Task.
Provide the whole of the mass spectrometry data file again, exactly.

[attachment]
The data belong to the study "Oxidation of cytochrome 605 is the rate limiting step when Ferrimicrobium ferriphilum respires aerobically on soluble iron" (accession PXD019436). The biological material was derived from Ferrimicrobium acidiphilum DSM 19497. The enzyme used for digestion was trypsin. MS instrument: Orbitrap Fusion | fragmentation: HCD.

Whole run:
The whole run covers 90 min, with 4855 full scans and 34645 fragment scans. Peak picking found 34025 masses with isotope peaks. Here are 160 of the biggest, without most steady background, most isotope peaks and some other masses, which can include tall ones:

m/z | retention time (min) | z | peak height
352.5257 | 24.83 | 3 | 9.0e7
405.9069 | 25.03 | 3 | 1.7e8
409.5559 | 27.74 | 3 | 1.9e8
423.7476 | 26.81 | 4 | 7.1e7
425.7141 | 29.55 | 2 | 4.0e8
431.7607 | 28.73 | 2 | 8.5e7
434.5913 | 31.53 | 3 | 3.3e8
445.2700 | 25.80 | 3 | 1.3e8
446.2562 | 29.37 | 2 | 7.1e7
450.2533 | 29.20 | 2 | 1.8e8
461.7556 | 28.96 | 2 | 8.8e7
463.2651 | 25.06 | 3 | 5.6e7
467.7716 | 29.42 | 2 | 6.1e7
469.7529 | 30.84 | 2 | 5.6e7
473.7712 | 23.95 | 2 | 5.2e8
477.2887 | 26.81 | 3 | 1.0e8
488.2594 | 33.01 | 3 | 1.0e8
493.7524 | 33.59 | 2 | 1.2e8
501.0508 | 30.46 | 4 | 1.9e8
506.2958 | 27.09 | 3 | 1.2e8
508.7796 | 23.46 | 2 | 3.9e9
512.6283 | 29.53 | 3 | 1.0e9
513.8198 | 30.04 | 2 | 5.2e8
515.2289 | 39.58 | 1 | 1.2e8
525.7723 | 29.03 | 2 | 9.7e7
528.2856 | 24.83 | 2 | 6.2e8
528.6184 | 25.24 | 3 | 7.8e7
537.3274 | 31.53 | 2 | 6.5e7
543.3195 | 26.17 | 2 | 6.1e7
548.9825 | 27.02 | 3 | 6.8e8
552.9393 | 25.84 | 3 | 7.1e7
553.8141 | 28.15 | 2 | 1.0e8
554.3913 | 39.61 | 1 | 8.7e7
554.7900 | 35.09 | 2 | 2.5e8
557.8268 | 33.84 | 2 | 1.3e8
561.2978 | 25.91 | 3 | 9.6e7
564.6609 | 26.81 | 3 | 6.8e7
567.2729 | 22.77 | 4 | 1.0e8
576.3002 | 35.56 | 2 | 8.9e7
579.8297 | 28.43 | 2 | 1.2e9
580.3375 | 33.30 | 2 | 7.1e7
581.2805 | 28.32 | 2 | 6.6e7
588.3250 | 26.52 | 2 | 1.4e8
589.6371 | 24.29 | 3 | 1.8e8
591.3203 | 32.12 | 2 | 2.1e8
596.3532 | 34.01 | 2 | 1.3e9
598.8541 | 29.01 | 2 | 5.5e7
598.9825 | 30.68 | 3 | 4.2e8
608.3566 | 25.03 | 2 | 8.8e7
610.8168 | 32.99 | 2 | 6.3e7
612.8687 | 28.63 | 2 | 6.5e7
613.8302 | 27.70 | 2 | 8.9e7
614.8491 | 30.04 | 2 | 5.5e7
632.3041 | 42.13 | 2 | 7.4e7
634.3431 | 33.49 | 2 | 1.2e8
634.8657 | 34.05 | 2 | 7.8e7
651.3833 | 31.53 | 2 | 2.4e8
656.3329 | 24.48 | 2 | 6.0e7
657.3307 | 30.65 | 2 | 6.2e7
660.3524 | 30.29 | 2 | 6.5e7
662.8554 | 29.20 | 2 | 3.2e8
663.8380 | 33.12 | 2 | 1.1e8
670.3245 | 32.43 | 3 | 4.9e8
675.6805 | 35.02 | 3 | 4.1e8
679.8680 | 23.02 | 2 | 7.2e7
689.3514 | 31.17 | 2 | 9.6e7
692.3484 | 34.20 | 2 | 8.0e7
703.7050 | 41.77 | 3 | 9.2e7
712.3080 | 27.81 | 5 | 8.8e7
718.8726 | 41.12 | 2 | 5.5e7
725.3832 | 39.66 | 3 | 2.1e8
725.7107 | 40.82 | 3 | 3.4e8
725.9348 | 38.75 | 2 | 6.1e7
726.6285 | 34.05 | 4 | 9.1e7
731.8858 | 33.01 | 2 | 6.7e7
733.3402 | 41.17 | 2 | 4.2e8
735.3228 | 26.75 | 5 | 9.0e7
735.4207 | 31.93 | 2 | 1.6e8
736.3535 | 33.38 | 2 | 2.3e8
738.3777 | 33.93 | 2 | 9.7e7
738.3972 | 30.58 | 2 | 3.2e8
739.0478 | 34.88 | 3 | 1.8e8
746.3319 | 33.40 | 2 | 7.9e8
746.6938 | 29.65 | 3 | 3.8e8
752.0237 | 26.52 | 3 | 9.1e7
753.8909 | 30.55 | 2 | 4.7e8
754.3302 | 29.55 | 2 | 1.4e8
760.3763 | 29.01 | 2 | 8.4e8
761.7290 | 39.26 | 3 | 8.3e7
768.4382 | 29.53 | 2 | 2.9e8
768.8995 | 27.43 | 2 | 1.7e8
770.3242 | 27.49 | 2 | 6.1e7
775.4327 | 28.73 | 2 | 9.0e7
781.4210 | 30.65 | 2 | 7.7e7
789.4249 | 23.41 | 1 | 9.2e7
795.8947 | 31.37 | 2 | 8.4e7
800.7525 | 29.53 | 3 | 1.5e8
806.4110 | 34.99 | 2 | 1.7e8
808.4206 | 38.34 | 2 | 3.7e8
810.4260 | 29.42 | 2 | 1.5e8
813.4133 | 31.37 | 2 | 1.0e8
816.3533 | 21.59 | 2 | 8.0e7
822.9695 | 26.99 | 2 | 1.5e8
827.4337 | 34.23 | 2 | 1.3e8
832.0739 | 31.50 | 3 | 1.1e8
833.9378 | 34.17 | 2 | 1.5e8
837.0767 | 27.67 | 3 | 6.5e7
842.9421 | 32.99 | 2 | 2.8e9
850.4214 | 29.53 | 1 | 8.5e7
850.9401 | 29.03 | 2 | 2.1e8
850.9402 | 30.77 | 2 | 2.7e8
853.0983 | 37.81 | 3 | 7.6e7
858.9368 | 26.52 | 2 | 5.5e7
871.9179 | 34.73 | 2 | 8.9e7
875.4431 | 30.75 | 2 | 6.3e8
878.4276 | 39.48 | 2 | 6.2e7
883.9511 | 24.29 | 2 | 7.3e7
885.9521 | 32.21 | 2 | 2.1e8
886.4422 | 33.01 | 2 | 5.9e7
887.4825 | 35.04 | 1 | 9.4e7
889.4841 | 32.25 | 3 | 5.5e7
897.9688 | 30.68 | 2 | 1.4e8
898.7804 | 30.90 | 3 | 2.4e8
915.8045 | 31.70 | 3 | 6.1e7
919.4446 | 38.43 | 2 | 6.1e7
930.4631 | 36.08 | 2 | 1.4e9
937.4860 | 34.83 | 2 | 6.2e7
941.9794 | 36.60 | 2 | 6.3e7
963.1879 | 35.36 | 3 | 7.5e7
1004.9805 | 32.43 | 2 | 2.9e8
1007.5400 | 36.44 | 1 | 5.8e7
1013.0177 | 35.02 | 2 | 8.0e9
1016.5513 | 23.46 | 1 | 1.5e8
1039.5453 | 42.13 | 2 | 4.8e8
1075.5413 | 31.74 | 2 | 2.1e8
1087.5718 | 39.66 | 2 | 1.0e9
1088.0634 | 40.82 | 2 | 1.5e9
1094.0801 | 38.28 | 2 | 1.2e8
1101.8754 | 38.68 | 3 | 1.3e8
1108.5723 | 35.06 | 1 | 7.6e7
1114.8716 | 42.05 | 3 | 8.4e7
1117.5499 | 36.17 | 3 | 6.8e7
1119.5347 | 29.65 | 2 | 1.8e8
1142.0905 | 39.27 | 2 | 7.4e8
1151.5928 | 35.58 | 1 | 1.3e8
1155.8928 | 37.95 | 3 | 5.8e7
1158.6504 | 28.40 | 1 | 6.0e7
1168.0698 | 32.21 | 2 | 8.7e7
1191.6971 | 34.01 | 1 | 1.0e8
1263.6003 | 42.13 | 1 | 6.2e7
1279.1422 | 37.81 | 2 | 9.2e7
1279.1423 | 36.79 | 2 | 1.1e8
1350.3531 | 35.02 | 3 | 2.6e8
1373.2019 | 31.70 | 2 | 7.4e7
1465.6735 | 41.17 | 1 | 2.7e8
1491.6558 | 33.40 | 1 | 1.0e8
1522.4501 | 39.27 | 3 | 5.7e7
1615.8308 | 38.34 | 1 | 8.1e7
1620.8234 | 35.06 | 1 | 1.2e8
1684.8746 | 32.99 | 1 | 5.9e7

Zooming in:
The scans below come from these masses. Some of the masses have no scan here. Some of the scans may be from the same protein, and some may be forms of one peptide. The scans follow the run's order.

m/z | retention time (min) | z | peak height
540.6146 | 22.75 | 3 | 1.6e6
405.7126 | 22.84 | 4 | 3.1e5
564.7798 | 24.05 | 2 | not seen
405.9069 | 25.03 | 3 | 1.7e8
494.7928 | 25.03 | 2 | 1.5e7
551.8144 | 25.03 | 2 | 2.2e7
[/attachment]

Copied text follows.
The data belong to the study "Oxidation of cytochrome 605 is the rate limiting step when Ferrimicrobium ferriphilum respires aerobically on soluble iron" (accession PXD019436). The biological material was derived from Ferrimicrobium acidiphilum DSM 19497. The enzyme used for digestion was trypsin. MS instrument: Orbitrap Fusion | fragmentation: HCD.

Whole run:
The whole run covers 90 min, with 4855 full scans and 34645 fragment scans. Peak picking found 34025 masses with isotope peaks. Here are 160 of the biggest, without most steady background, most isotope peaks and some other masses, which can include tall ones:

m/z | retention time (min) | z | peak height
352.5257 | 24.83 | 3 | 9.0e7
405.9069 | 25.03 | 3 | 1.7e8
409.5559 | 27.74 | 3 | 1.9e8
423.7476 | 26.81 | 4 | 7.1e7
425.7141 | 29.55 | 2 | 4.0e8
431.7607 | 28.73 | 2 | 8.5e7
434.5913 | 31.53 | 3 | 3.3e8
445.2700 | 25.80 | 3 | 1.3e8
446.2562 | 29.37 | 2 | 7.1e7
450.2533 | 29.20 | 2 | 1.8e8
461.7556 | 28.96 | 2 | 8.8e7
463.2651 | 25.06 | 3 | 5.6e7
467.7716 | 29.42 | 2 | 6.1e7
469.7529 | 30.84 | 2 | 5.6e7
473.7712 | 23.95 | 2 | 5.2e8
477.2887 | 26.81 | 3 | 1.0e8
488.2594 | 33.01 | 3 | 1.0e8
493.7524 | 33.59 | 2 | 1.2e8
501.0508 | 30.46 | 4 | 1.9e8
506.2958 | 27.09 | 3 | 1.2e8
508.7796 | 23.46 | 2 | 3.9e9
512.6283 | 29.53 | 3 | 1.0e9
513.8198 | 30.04 | 2 | 5.2e8
515.2289 | 39.58 | 1 | 1.2e8
525.7723 | 29.03 | 2 | 9.7e7
528.2856 | 24.83 | 2 | 6.2e8
528.6184 | 25.24 | 3 | 7.8e7
537.3274 | 31.53 | 2 | 6.5e7
543.3195 | 26.17 | 2 | 6.1e7
548.9825 | 27.02 | 3 | 6.8e8
552.9393 | 25.84 | 3 | 7.1e7
553.8141 | 28.15 | 2 | 1.0e8
554.3913 | 39.61 | 1 | 8.7e7
554.7900 | 35.09 | 2 | 2.5e8
557.8268 | 33.84 | 2 | 1.3e8
561.2978 | 25.91 | 3 | 9.6e7
564.6609 | 26.81 | 3 | 6.8e7
567.2729 | 22.77 | 4 | 1.0e8
576.3002 | 35.56 | 2 | 8.9e7
579.8297 | 28.43 | 2 | 1.2e9
580.3375 | 33.30 | 2 | 7.1e7
581.2805 | 28.32 | 2 | 6.6e7
588.3250 | 26.52 | 2 | 1.4e8
589.6371 | 24.29 | 3 | 1.8e8
591.3203 | 32.12 | 2 | 2.1e8
596.3532 | 34.01 | 2 | 1.3e9
598.8541 | 29.01 | 2 | 5.5e7
598.9825 | 30.68 | 3 | 4.2e8
608.3566 | 25.03 | 2 | 8.8e7
610.8168 | 32.99 | 2 | 6.3e7
612.8687 | 28.63 | 2 | 6.5e7
613.8302 | 27.70 | 2 | 8.9e7
614.8491 | 30.04 | 2 | 5.5e7
632.3041 | 42.13 | 2 | 7.4e7
634.3431 | 33.49 | 2 | 1.2e8
634.8657 | 34.05 | 2 | 7.8e7
651.3833 | 31.53 | 2 | 2.4e8
656.3329 | 24.48 | 2 | 6.0e7
657.3307 | 30.65 | 2 | 6.2e7
660.3524 | 30.29 | 2 | 6.5e7
662.8554 | 29.20 | 2 | 3.2e8
663.8380 | 33.12 | 2 | 1.1e8
670.3245 | 32.43 | 3 | 4.9e8
675.6805 | 35.02 | 3 | 4.1e8
679.8680 | 23.02 | 2 | 7.2e7
689.3514 | 31.17 | 2 | 9.6e7
692.3484 | 34.20 | 2 | 8.0e7
703.7050 | 41.77 | 3 | 9.2e7
712.3080 | 27.81 | 5 | 8.8e7
718.8726 | 41.12 | 2 | 5.5e7
725.3832 | 39.66 | 3 | 2.1e8
725.7107 | 40.82 | 3 | 3.4e8
725.9348 | 38.75 | 2 | 6.1e7
726.6285 | 34.05 | 4 | 9.1e7
731.8858 | 33.01 | 2 | 6.7e7
733.3402 | 41.17 | 2 | 4.2e8
735.3228 | 26.75 | 5 | 9.0e7
735.4207 | 31.93 | 2 | 1.6e8
736.3535 | 33.38 | 2 | 2.3e8
738.3777 | 33.93 | 2 | 9.7e7
738.3972 | 30.58 | 2 | 3.2e8
739.0478 | 34.88 | 3 | 1.8e8
746.3319 | 33.40 | 2 | 7.9e8
746.6938 | 29.65 | 3 | 3.8e8
752.0237 | 26.52 | 3 | 9.1e7
753.8909 | 30.55 | 2 | 4.7e8
754.3302 | 29.55 | 2 | 1.4e8
760.3763 | 29.01 | 2 | 8.4e8
761.7290 | 39.26 | 3 | 8.3e7
768.4382 | 29.53 | 2 | 2.9e8
768.8995 | 27.43 | 2 | 1.7e8
770.3242 | 27.49 | 2 | 6.1e7
775.4327 | 28.73 | 2 | 9.0e7
781.4210 | 30.65 | 2 | 7.7e7
789.4249 | 23.41 | 1 | 9.2e7
795.8947 | 31.37 | 2 | 8.4e7
800.7525 | 29.53 | 3 | 1.5e8
806.4110 | 34.99 | 2 | 1.7e8
808.4206 | 38.34 | 2 | 3.7e8
810.4260 | 29.42 | 2 | 1.5e8
813.4133 | 31.37 | 2 | 1.0e8
816.3533 | 21.59 | 2 | 8.0e7
822.9695 | 26.99 | 2 | 1.5e8
827.4337 | 34.23 | 2 | 1.3e8
832.0739 | 31.50 | 3 | 1.1e8
833.9378 | 34.17 | 2 | 1.5e8
837.0767 | 27.67 | 3 | 6.5e7
842.9421 | 32.99 | 2 | 2.8e9
850.4214 | 29.53 | 1 | 8.5e7
850.9401 | 29.03 | 2 | 2.1e8
850.9402 | 30.77 | 2 | 2.7e8
853.0983 | 37.81 | 3 | 7.6e7
858.9368 | 26.52 | 2 | 5.5e7
871.9179 | 34.73 | 2 | 8.9e7
875.4431 | 30.75 | 2 | 6.3e8
878.4276 | 39.48 | 2 | 6.2e7
883.9511 | 24.29 | 2 | 7.3e7
885.9521 | 32.21 | 2 | 2.1e8
886.4422 | 33.01 | 2 | 5.9e7
887.4825 | 35.04 | 1 | 9.4e7
889.4841 | 32.25 | 3 | 5.5e7
897.9688 | 30.68 | 2 | 1.4e8
898.7804 | 30.90 | 3 | 2.4e8
915.8045 | 31.70 | 3 | 6.1e7
919.4446 | 38.43 | 2 | 6.1e7
930.4631 | 36.08 | 2 | 1.4e9
937.4860 | 34.83 | 2 | 6.2e7
941.9794 | 36.60 | 2 | 6.3e7
963.1879 | 35.36 | 3 | 7.5e7
1004.9805 | 32.43 | 2 | 2.9e8
1007.5400 | 36.44 | 1 | 5.8e7
1013.0177 | 35.02 | 2 | 8.0e9
1016.5513 | 23.46 | 1 | 1.5e8
1039.5453 | 42.13 | 2 | 4.8e8
1075.5413 | 31.74 | 2 | 2.1e8
1087.5718 | 39.66 | 2 | 1.0e9
1088.0634 | 40.82 | 2 | 1.5e9
1094.0801 | 38.28 | 2 | 1.2e8
1101.8754 | 38.68 | 3 | 1.3e8
1108.5723 | 35.06 | 1 | 7.6e7
1114.8716 | 42.05 | 3 | 8.4e7
1117.5499 | 36.17 | 3 | 6.8e7
1119.5347 | 29.65 | 2 | 1.8e8
1142.0905 | 39.27 | 2 | 7.4e8
1151.5928 | 35.58 | 1 | 1.3e8
1155.8928 | 37.95 | 3 | 5.8e7
1158.6504 | 28.40 | 1 | 6.0e7
1168.0698 | 32.21 | 2 | 8.7e7
1191.6971 | 34.01 | 1 | 1.0e8
1263.6003 | 42.13 | 1 | 6.2e7
1279.1422 | 37.81 | 2 | 9.2e7
1279.1423 | 36.79 | 2 | 1.1e8
1350.3531 | 35.02 | 3 | 2.6e8
1373.2019 | 31.70 | 2 | 7.4e7
1465.6735 | 41.17 | 1 | 2.7e8
1491.6558 | 33.40 | 1 | 1.0e8
1522.4501 | 39.27 | 3 | 5.7e7
1615.8308 | 38.34 | 1 | 8.1e7
1620.8234 | 35.06 | 1 | 1.2e8
1684.8746 | 32.99 | 1 | 5.9e7

Zooming in:
The scans below come from these masses. Some of the masses have no scan here. Some of the scans may be from the same protein, and some may be forms of one peptide. The scans follow the run's order.

m/z | retention time (min) | z | peak height
540.6146 | 22.75 | 3 | 1.6e6
405.7126 | 22.84 | 4 | 3.1e5
564.7798 | 24.05 | 2 | not seen
405.9069 | 25.03 | 3 | 1.7e8
494.7928 | 25.03 | 2 | 1.5e7
551.8144 | 25.03 | 2 | 2.2e7